Former NDP lawmakers making fresh bid for office

Seventy-seven former MPs associated with Hosni Mubarak's dissolved National Democratic Party (NDP) have banded together to run in the forthcoming parliamentary elections, and they say that they are attracting more candidates to their cause. Most of the 77 were members of the party, and the remainder joined its parliamentary bloc.

In elections held under Mubarak, it was common for a candidate to be described as independent when he or she was actually a member of the NDP.

In the 2000 parliamentary election, 310 members of the NDP won seats, 166 of whom ran as independent candidates and then joined the NDP’s parliamentary bloc. The same happened in 2005, when 170 of the 349 members of the NDP who won in the polls had originally run as independents.

The 77 former parliamentarians decided to form an alliance in late September named the “People’s Representatives.” The alliance brings together former independent candidates as well as “NDP independents” who ran in the 2000 and 2005 parliamentary elections.

They say they are not “feloul,” or remnants of the former regime, and that they only joined the NDP under pressure to provide services to their constituents.

Gamal Abdel Maqsoud, who ran as an independent candidate in the 2000 and 2005 elections and then joined the NDP’s bloc, says, “Joining the NDP did not mean that I adopted its policies — I only carried the party’s membership card and sat next to MPs from the NDP in Parliament.

“Even if I voted in favor of some of the pieces of legislation proposed by the party, in the end I served my constituents by providing services to them because my membership enabled me to have broad contacts with government officials,” he adds.

In the first post-revolution parliamentary election, held from November 2011-January 2012, there were only a limited number of independent candidates running for office, and Islamists affiliated with several parties garnered more than 70 percent of seats.

Some former NDP members ran on the lists of the Wafd Party and the Egyptian Bloc, which brought together a number of civilian parties. Parties that splintered from the NDP won only 17, or 3 percent, of Parliament’s 508 seats.

Members of the fledgling alliance say the harsh attack on former NDP members before the last election and the smear campaign launched by other political movements, particularly Islamists, which warned people not to give their votes to feloul, discouraged most of them from running and caused those who did run to lose.

Haidar Baghdady, a former independent MP in the 2000 and 2005 parliaments who reached the run-offs in the 2011 vote, says Islamists seized the majority of seats in Parliament because they purchased votes by distributing money and food, while he did not.

“All I spent in the last election was LE50,000. I do not win votes by giving money to the voters because they know me. However, the money distributed and the media campaign launched by the Islamists against independent candidates prevented me from winning,” Baghdady claims.

Although Abdel Maqsoud did not run in the previous election, he says the next election will be different.

“The people have seen the poor performance of the previous People’s Assembly,” he says. “In addition, we have learned that citizens have complained about the few services provided to them by the elected MPs. This will eventually be in our interest because we are service MPs and that is what the people want.”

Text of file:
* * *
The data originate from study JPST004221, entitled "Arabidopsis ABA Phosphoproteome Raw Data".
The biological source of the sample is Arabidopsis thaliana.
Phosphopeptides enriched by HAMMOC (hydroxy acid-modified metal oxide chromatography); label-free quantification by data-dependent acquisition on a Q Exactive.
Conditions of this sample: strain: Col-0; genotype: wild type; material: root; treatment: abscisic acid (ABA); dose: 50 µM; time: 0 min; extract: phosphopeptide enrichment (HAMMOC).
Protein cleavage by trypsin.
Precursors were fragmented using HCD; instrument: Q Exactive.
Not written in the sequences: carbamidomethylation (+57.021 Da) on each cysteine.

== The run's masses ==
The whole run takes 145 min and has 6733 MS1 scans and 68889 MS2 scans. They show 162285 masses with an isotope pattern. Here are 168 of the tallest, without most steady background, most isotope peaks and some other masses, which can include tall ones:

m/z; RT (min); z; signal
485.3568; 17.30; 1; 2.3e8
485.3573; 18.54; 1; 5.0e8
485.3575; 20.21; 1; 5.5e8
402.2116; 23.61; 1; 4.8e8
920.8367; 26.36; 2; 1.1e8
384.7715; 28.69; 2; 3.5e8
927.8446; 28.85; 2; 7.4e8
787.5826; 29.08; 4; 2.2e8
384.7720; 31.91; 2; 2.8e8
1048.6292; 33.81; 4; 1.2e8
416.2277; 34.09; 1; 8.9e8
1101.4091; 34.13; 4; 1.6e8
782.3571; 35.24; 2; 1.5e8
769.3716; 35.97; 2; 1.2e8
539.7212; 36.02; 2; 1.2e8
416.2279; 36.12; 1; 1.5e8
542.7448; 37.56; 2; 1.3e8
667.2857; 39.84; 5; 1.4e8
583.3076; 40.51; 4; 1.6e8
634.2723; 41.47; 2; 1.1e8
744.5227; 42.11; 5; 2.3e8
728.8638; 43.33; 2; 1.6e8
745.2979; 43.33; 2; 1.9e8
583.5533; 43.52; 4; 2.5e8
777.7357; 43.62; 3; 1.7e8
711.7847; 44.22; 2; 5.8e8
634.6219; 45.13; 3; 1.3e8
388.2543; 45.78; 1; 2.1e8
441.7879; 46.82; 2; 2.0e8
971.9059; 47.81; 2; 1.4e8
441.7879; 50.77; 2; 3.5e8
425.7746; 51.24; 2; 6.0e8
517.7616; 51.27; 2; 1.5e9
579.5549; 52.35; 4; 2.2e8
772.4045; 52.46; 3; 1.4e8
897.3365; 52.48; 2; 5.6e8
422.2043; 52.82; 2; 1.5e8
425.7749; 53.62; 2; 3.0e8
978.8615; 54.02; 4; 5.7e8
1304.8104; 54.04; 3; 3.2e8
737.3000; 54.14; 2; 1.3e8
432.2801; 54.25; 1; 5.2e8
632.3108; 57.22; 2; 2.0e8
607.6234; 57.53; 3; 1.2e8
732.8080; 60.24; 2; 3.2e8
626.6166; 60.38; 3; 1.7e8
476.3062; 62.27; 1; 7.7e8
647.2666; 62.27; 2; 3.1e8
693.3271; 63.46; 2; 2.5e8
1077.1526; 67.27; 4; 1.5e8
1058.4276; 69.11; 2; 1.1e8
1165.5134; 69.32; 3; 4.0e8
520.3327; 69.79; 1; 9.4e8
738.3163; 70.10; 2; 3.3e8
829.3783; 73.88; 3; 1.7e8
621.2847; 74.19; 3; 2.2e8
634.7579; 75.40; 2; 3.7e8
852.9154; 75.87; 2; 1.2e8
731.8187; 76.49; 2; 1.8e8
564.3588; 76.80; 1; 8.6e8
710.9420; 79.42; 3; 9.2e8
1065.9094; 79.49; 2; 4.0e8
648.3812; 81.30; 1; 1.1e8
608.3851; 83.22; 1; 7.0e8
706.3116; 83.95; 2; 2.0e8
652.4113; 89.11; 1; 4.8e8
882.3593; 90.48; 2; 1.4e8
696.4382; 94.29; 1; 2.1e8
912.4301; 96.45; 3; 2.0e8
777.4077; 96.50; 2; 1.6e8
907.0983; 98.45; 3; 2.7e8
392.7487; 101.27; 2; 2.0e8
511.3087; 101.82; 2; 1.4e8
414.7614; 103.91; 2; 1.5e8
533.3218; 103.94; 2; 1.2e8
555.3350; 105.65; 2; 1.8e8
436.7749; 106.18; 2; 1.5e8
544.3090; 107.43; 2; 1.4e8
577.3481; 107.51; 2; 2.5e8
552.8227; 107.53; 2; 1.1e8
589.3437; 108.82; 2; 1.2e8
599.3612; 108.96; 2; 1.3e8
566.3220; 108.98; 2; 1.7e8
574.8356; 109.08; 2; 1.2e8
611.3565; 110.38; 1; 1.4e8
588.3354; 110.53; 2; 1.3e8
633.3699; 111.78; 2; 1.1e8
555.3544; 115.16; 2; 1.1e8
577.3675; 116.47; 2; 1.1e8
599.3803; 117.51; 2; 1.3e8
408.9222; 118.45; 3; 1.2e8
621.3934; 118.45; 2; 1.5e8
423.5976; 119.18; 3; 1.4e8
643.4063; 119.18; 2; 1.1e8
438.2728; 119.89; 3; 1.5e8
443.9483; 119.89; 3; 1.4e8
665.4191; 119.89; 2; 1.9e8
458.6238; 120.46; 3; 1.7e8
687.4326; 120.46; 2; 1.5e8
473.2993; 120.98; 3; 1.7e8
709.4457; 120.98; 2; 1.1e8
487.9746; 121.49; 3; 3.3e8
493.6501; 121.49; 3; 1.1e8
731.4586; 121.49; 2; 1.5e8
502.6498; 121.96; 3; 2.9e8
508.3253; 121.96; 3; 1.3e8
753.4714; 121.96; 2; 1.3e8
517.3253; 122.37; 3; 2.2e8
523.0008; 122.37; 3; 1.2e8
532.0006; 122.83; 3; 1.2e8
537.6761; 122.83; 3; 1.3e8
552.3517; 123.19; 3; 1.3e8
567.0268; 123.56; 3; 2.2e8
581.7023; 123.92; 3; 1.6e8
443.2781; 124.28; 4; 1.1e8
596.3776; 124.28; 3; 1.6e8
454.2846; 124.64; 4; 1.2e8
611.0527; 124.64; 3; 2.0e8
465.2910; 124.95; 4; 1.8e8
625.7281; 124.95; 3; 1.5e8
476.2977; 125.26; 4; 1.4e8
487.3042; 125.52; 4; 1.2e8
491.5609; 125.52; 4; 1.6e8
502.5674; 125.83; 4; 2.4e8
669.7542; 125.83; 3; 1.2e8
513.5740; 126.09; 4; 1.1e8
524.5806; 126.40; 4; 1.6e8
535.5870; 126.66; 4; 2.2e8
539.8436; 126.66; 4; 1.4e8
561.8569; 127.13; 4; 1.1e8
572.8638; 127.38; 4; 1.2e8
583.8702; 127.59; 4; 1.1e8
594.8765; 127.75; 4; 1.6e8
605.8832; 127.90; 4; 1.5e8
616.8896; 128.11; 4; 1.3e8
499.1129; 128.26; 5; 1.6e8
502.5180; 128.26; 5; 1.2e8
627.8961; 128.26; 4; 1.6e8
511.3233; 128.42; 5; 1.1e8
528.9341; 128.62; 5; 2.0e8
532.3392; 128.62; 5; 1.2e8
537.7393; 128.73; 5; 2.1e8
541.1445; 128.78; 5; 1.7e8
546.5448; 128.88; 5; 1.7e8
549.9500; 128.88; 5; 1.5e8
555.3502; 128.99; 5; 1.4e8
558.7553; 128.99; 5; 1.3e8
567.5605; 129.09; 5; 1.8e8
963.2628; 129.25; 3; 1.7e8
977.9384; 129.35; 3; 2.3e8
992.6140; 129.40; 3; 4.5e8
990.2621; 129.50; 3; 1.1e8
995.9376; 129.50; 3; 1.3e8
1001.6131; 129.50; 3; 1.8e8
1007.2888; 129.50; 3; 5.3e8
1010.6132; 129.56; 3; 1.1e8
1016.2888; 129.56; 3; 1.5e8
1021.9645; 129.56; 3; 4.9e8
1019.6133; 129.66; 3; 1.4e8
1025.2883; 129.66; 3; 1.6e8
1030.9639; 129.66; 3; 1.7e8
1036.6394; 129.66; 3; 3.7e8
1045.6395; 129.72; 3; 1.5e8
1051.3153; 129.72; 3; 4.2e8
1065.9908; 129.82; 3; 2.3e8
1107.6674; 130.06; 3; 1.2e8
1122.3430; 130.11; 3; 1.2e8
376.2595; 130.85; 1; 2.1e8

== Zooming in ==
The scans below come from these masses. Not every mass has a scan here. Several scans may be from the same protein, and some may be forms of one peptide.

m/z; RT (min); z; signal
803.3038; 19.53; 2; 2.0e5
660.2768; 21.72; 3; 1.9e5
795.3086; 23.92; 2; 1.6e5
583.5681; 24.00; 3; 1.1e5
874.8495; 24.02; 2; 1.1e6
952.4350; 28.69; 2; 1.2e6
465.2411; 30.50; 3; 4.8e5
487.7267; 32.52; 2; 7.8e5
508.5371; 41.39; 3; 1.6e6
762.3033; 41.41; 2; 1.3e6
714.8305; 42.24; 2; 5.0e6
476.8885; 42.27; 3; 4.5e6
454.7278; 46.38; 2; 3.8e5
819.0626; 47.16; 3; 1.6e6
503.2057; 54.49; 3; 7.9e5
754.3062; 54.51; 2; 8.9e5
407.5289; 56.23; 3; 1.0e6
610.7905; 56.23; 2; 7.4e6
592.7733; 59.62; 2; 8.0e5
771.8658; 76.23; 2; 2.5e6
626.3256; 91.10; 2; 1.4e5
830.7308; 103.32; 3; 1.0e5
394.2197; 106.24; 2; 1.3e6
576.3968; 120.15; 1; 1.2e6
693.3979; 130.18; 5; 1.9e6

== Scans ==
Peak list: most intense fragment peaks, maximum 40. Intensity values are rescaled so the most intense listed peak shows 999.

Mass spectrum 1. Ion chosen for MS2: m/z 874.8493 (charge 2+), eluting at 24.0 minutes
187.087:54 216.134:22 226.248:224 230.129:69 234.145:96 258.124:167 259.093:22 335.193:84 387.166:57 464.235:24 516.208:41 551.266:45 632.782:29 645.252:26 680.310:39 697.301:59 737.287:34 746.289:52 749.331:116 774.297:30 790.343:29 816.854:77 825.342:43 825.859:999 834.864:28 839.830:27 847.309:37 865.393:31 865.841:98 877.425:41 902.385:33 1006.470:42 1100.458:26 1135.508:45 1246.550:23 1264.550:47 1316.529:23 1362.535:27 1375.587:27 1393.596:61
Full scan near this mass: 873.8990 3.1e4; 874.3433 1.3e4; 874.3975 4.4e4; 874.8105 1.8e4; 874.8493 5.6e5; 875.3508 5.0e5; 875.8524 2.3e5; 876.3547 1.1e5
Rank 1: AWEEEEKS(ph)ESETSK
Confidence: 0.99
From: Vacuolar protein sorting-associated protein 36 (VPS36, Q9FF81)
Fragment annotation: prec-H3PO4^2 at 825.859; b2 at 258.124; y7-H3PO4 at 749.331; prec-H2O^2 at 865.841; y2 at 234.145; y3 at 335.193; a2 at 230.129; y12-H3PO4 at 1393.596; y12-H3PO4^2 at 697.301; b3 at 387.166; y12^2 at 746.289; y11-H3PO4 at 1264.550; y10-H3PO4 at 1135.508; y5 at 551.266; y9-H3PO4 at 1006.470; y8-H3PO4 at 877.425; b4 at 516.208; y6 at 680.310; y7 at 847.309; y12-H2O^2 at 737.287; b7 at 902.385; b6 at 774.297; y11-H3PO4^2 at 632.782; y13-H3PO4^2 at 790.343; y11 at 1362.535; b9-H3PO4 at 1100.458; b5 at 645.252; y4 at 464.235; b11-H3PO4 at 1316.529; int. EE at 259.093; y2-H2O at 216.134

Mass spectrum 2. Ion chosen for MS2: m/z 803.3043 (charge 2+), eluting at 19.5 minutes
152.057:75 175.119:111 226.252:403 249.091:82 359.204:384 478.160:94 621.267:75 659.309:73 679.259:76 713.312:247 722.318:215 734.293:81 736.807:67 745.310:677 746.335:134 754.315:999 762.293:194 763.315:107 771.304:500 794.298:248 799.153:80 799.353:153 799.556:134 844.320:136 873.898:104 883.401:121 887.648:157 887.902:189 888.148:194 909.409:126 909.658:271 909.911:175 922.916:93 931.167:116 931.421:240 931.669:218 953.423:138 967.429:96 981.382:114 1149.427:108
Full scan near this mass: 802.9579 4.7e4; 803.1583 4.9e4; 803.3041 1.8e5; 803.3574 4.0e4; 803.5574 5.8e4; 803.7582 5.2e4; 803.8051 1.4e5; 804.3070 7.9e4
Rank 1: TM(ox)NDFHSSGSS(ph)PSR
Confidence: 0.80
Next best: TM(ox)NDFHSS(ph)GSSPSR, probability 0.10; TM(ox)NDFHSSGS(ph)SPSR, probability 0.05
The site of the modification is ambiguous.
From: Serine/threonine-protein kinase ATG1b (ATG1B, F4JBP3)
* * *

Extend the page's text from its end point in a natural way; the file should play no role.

Members of the alliance are currently conducting visits to villages and cities in the Delta and Upper Egypt to meet with public figures and heads of large families to gather nominees.

“We started the tour with 77 candidates, and now we are 190. Our goal is to nominate 200 candidates to run for seats allocated to independents to ensure that at least half of them will win and so we would have 100 MPs in the coming People’s Assembly,” Abdel Maqsoud explains.

Members of the alliance prefer the exclusive implementation of the single-winner system, as in the 2000 and 2005 polls.

In the past election, two-thirds of the seats, or 332 seats, were filled using the party-list system and the remaining one-third, 166 seats, was filled using the single-winner system.

So far, there is no final word on the rules which will be implemented in the next election as it remains unclear whether Law 108/2011 which determines the election system will be changed.

In June, the Supreme Constitutional Court invalidated some of the articles in the aforementioned law because it allowed party members to run for seats allocated for independents on the basis of the single member plurality (or “first past the post”) system, whereby the candidate with the greatest share of votes in a given constituency takes the seat. The court argued that allowing party members to compete for the seats diminishes the chances of independent candidates winning and thereby undermines the principle of equal opportunity.

“It is hardly astonishing that members of the alliance prefer the single [member plurality] system, since the party-list system better suits parties which depend on their ideologies to win votes, while independent candidates rely heavily on their personal contacts,” Emad Shaheen, professor of Political Science at the American University in Cairo, says.

“Regrettably, the election environment in Egypt has not changed. The MPs still think their role is to provide services rather than legislating even though [providing services] is the duty of elected local councils and not the People’s Assembly. This shows that [the People’s Representatives] alliance is merely an electoral alliance that has nothing to do with ideologies, just like the NDP.”

Translated from Arabic by Dina Zafer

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